Where Janet finally found healing
Janet Donnelly expected her life to be saved after a routine mammogram found breast cancer. After all, the cancer was found early and her prognosis was excellent. What she didn't expect is that her life would need to be saved a second time after a rare occurrence following a mastectomy.
Prior to her diagnosis, Janet had been planning a move from Alaska to Utah. After talking with her children about her plan for treatment, she decided to make the move earlier than expected and receive treatment in Salt Lake City.
"My first appointment in Utah was nearly immediately after I moved. My doctor was great. She retested me and found that the cancer had migrated to additional breast tissue," Janet says.
The original plan was to have a lumpectomy — a localized surgery that removes the tumor and some surrounding tissue. But with the breast cancer spreading, Janet's doctor recommended a mastectomy that would remove one of her breasts, as well as the removal of nearby lymph nodes under the arm.
"There was no way to be truly sure that a lumpectomy would fully remove my cancer, so I agreed to the mastectomy and the lymph node surgery to be safer," Janet says.
A rare complication
After the surgery, Janet's providers checked on her several hours later and noticed that her skin tissue was turning purple where she had been stitched after the mastectomy. Fast forward a couple weeks, and Janet's skin at the surgical site had become necrotic and was dying. This necessitated removing the dead tissue, which now left a "gaping hole," as Janet describes it.
"They kept trying different things to heal the wound, but nothing was helping. After six weeks they told me, 'We don't know what else to do to help you.'" So they suggested she visit a wound care clinic. That's when Janet found Cache Valley Hospital.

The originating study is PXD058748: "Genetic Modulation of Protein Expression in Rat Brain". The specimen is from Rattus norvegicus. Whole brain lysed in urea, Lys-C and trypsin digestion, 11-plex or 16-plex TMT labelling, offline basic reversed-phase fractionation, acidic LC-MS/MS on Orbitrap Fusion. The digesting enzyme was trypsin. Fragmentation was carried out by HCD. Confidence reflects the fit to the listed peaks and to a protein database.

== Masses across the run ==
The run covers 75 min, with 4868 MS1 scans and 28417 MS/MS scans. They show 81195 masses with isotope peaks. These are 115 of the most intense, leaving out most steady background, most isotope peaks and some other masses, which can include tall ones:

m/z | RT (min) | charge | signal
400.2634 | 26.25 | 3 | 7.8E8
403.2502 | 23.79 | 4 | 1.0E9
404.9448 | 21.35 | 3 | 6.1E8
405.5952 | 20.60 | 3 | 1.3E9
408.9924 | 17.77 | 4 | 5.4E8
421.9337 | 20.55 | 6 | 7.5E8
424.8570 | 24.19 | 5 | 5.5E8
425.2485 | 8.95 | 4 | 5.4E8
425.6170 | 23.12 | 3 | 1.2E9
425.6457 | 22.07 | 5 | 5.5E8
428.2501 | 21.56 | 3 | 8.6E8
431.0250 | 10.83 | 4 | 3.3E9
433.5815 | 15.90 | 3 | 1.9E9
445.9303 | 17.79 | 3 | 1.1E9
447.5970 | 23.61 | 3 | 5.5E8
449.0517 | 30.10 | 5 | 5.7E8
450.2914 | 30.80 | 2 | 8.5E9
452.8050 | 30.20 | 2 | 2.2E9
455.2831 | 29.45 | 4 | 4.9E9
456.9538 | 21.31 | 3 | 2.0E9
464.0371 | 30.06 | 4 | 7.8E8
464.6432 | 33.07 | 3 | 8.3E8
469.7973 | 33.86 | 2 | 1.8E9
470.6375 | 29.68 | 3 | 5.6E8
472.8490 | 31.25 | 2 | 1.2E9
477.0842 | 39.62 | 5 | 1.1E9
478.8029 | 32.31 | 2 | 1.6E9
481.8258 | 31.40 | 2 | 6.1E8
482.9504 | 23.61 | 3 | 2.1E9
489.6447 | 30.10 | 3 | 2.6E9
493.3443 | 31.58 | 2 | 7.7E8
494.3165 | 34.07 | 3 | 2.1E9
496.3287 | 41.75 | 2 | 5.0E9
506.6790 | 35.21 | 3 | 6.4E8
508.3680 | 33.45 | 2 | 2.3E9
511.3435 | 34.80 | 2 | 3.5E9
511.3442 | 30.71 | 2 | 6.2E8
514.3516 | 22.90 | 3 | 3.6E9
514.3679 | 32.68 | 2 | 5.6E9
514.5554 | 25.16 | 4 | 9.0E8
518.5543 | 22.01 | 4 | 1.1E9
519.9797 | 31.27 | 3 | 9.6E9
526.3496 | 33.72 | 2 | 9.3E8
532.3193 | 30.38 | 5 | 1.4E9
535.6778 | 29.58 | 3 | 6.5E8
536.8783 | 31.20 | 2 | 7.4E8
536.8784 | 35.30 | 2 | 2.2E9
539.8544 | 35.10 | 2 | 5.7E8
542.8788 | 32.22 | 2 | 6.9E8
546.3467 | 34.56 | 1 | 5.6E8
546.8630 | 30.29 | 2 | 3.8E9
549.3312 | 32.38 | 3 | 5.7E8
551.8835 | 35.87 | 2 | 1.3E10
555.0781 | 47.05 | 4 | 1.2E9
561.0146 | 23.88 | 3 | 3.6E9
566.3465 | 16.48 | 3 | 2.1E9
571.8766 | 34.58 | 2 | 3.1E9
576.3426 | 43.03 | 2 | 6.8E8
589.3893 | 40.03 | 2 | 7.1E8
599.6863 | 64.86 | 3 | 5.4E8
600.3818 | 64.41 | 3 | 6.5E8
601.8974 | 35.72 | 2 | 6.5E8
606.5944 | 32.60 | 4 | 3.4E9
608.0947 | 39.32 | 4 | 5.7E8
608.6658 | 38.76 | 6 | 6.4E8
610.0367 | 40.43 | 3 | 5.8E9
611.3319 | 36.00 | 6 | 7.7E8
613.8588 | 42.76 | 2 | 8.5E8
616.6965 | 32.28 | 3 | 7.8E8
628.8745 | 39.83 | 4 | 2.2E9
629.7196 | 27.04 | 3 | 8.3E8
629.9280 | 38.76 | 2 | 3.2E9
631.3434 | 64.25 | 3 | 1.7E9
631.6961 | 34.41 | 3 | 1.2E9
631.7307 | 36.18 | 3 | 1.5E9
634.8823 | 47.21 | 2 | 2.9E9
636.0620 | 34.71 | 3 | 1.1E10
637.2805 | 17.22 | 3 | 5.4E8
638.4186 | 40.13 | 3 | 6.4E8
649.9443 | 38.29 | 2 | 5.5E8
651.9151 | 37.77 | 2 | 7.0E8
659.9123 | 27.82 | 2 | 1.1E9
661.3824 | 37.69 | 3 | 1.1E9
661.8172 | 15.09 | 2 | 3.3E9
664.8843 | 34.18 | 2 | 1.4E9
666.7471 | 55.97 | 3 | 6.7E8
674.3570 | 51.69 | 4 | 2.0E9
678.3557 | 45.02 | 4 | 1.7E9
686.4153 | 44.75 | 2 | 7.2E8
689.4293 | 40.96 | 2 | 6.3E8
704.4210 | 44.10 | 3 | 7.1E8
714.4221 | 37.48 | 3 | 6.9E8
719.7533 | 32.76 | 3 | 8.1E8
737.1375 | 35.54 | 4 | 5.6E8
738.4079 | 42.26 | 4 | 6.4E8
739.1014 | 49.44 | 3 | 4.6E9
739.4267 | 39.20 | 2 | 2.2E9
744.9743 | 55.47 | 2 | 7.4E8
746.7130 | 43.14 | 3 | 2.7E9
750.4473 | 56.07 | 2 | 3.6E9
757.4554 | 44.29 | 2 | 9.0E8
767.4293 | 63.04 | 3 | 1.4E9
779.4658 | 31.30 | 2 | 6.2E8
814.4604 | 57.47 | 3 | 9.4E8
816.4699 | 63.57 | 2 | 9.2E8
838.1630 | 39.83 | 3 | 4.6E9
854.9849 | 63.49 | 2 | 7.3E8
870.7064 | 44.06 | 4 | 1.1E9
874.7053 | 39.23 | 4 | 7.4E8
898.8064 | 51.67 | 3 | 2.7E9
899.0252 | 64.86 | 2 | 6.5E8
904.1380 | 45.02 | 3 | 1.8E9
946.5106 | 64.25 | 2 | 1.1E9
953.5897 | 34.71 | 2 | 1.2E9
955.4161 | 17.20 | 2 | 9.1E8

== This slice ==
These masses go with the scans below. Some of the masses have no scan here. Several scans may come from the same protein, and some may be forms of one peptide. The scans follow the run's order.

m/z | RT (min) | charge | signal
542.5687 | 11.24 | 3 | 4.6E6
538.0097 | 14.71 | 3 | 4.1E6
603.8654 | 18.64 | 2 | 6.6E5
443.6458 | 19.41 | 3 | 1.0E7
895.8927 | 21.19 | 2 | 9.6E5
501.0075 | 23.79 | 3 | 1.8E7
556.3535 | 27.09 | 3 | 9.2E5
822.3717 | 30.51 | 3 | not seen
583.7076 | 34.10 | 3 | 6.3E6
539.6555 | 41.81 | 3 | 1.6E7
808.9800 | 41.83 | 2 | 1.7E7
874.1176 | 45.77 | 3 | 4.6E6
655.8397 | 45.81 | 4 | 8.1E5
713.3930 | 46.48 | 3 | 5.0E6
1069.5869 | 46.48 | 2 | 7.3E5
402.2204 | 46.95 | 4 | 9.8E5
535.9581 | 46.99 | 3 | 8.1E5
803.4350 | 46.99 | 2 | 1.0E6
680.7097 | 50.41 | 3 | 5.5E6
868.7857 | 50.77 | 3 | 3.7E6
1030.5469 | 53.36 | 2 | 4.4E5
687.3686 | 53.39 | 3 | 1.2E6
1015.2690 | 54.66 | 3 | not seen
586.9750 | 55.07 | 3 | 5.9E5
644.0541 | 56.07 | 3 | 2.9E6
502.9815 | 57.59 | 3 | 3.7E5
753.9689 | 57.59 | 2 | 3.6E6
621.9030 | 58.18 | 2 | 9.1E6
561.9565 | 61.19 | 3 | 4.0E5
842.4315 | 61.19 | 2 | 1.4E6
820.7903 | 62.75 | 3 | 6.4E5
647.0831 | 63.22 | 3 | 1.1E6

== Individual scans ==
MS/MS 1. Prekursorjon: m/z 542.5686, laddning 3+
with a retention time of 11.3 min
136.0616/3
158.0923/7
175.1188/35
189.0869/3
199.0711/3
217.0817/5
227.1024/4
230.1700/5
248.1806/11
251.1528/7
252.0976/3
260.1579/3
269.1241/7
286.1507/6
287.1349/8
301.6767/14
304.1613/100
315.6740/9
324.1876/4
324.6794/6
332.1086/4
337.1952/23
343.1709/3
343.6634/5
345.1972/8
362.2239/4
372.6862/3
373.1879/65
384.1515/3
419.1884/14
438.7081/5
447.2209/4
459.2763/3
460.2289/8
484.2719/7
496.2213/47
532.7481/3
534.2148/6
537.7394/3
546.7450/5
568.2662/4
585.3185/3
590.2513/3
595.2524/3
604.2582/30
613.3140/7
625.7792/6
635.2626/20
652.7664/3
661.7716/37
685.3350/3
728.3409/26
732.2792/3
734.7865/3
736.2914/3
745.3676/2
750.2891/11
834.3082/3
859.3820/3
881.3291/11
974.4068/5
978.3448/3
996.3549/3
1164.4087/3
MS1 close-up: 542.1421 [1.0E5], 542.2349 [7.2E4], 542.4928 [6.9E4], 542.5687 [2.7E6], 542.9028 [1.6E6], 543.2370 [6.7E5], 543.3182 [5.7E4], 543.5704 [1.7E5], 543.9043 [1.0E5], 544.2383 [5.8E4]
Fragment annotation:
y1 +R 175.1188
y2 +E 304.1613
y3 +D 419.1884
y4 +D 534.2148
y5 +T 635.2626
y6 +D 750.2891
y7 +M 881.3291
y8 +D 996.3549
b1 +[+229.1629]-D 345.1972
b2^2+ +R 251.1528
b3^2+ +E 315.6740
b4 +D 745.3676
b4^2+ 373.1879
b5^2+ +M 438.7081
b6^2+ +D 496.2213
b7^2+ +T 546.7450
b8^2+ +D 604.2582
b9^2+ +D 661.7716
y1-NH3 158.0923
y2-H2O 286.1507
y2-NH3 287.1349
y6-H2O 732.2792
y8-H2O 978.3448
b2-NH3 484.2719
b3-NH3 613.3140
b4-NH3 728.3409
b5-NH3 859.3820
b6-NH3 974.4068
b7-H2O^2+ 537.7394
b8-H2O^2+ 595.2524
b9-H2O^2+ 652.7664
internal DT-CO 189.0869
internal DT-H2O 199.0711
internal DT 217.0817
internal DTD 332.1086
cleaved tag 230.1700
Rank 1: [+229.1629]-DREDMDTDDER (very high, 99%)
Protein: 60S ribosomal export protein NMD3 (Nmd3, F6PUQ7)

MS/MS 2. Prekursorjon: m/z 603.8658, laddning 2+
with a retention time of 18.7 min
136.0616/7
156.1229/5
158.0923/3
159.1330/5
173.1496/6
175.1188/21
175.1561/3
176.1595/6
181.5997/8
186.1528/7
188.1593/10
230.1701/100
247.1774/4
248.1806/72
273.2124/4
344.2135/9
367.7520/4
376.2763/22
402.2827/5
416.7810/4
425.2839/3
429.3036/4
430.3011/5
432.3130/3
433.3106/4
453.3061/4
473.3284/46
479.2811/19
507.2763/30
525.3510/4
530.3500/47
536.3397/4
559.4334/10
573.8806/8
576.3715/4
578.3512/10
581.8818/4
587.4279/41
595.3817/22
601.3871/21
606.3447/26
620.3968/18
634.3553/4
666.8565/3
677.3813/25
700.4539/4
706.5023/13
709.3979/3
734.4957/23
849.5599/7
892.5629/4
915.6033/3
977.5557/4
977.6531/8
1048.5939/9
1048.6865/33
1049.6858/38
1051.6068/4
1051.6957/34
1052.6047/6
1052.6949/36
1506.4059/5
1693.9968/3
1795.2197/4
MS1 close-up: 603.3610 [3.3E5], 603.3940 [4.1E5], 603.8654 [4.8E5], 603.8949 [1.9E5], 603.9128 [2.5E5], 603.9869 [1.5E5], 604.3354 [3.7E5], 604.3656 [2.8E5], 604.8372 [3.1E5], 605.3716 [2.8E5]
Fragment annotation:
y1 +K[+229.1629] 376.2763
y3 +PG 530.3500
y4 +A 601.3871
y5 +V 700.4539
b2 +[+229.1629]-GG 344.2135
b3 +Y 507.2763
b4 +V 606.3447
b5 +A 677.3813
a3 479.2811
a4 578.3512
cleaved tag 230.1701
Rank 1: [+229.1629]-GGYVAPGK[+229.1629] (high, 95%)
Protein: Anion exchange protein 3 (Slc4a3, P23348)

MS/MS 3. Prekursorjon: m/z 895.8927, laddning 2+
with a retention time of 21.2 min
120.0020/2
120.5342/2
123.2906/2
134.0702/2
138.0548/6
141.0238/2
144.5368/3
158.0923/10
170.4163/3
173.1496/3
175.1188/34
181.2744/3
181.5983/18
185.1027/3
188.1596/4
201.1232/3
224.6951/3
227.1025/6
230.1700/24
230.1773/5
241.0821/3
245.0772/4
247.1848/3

A path to healing
"I was so fortunate to come into their care. I arrived with a happy heart knowing I was going to get somewhere. There was hope now."
Janet said that during her very first visit to Cache Valley's Hospital's Wound Care clinic, the doctor said, "If you do what I tell you, we will get you healed." She was then instructed to eat 60-90 grams of protein per day and drink as much water as she could handle.
Janet was committed. It meant some drastic changes to her diet, but she was all in.
"I tracked everything I ate. I counted every gram of protein," Janet says. In addition to the diet, Janet came to Cache Valley Hospital 3-4 times weekly initially, and then down to twice each week where she would receive medication and have her wound dressed. And it worked. In just a short amount of time, Janet began to heal.
"They told me I was one of their fastest healing patients. The nurses were so excited to see how much I had improved from the previous week."
So why the quick turnaround? Janet didn't realize how much her diet played into her overall healing and recovery.
"My surgeons were great, but they didn't teach me about nutrition. If I had known more beforehand, I could have been boosting my nutrition and may have had a much different outcome after my surgeries."
Janet is sincerely grateful for her caregivers at Cache Valley Hospital for helping her heal. "They were just amazing. I can't recommend them enough. It was the most painless thing I've ever had to do. I just sing their praises."
And to top it off — Janet is cancer free today, and with no scarring.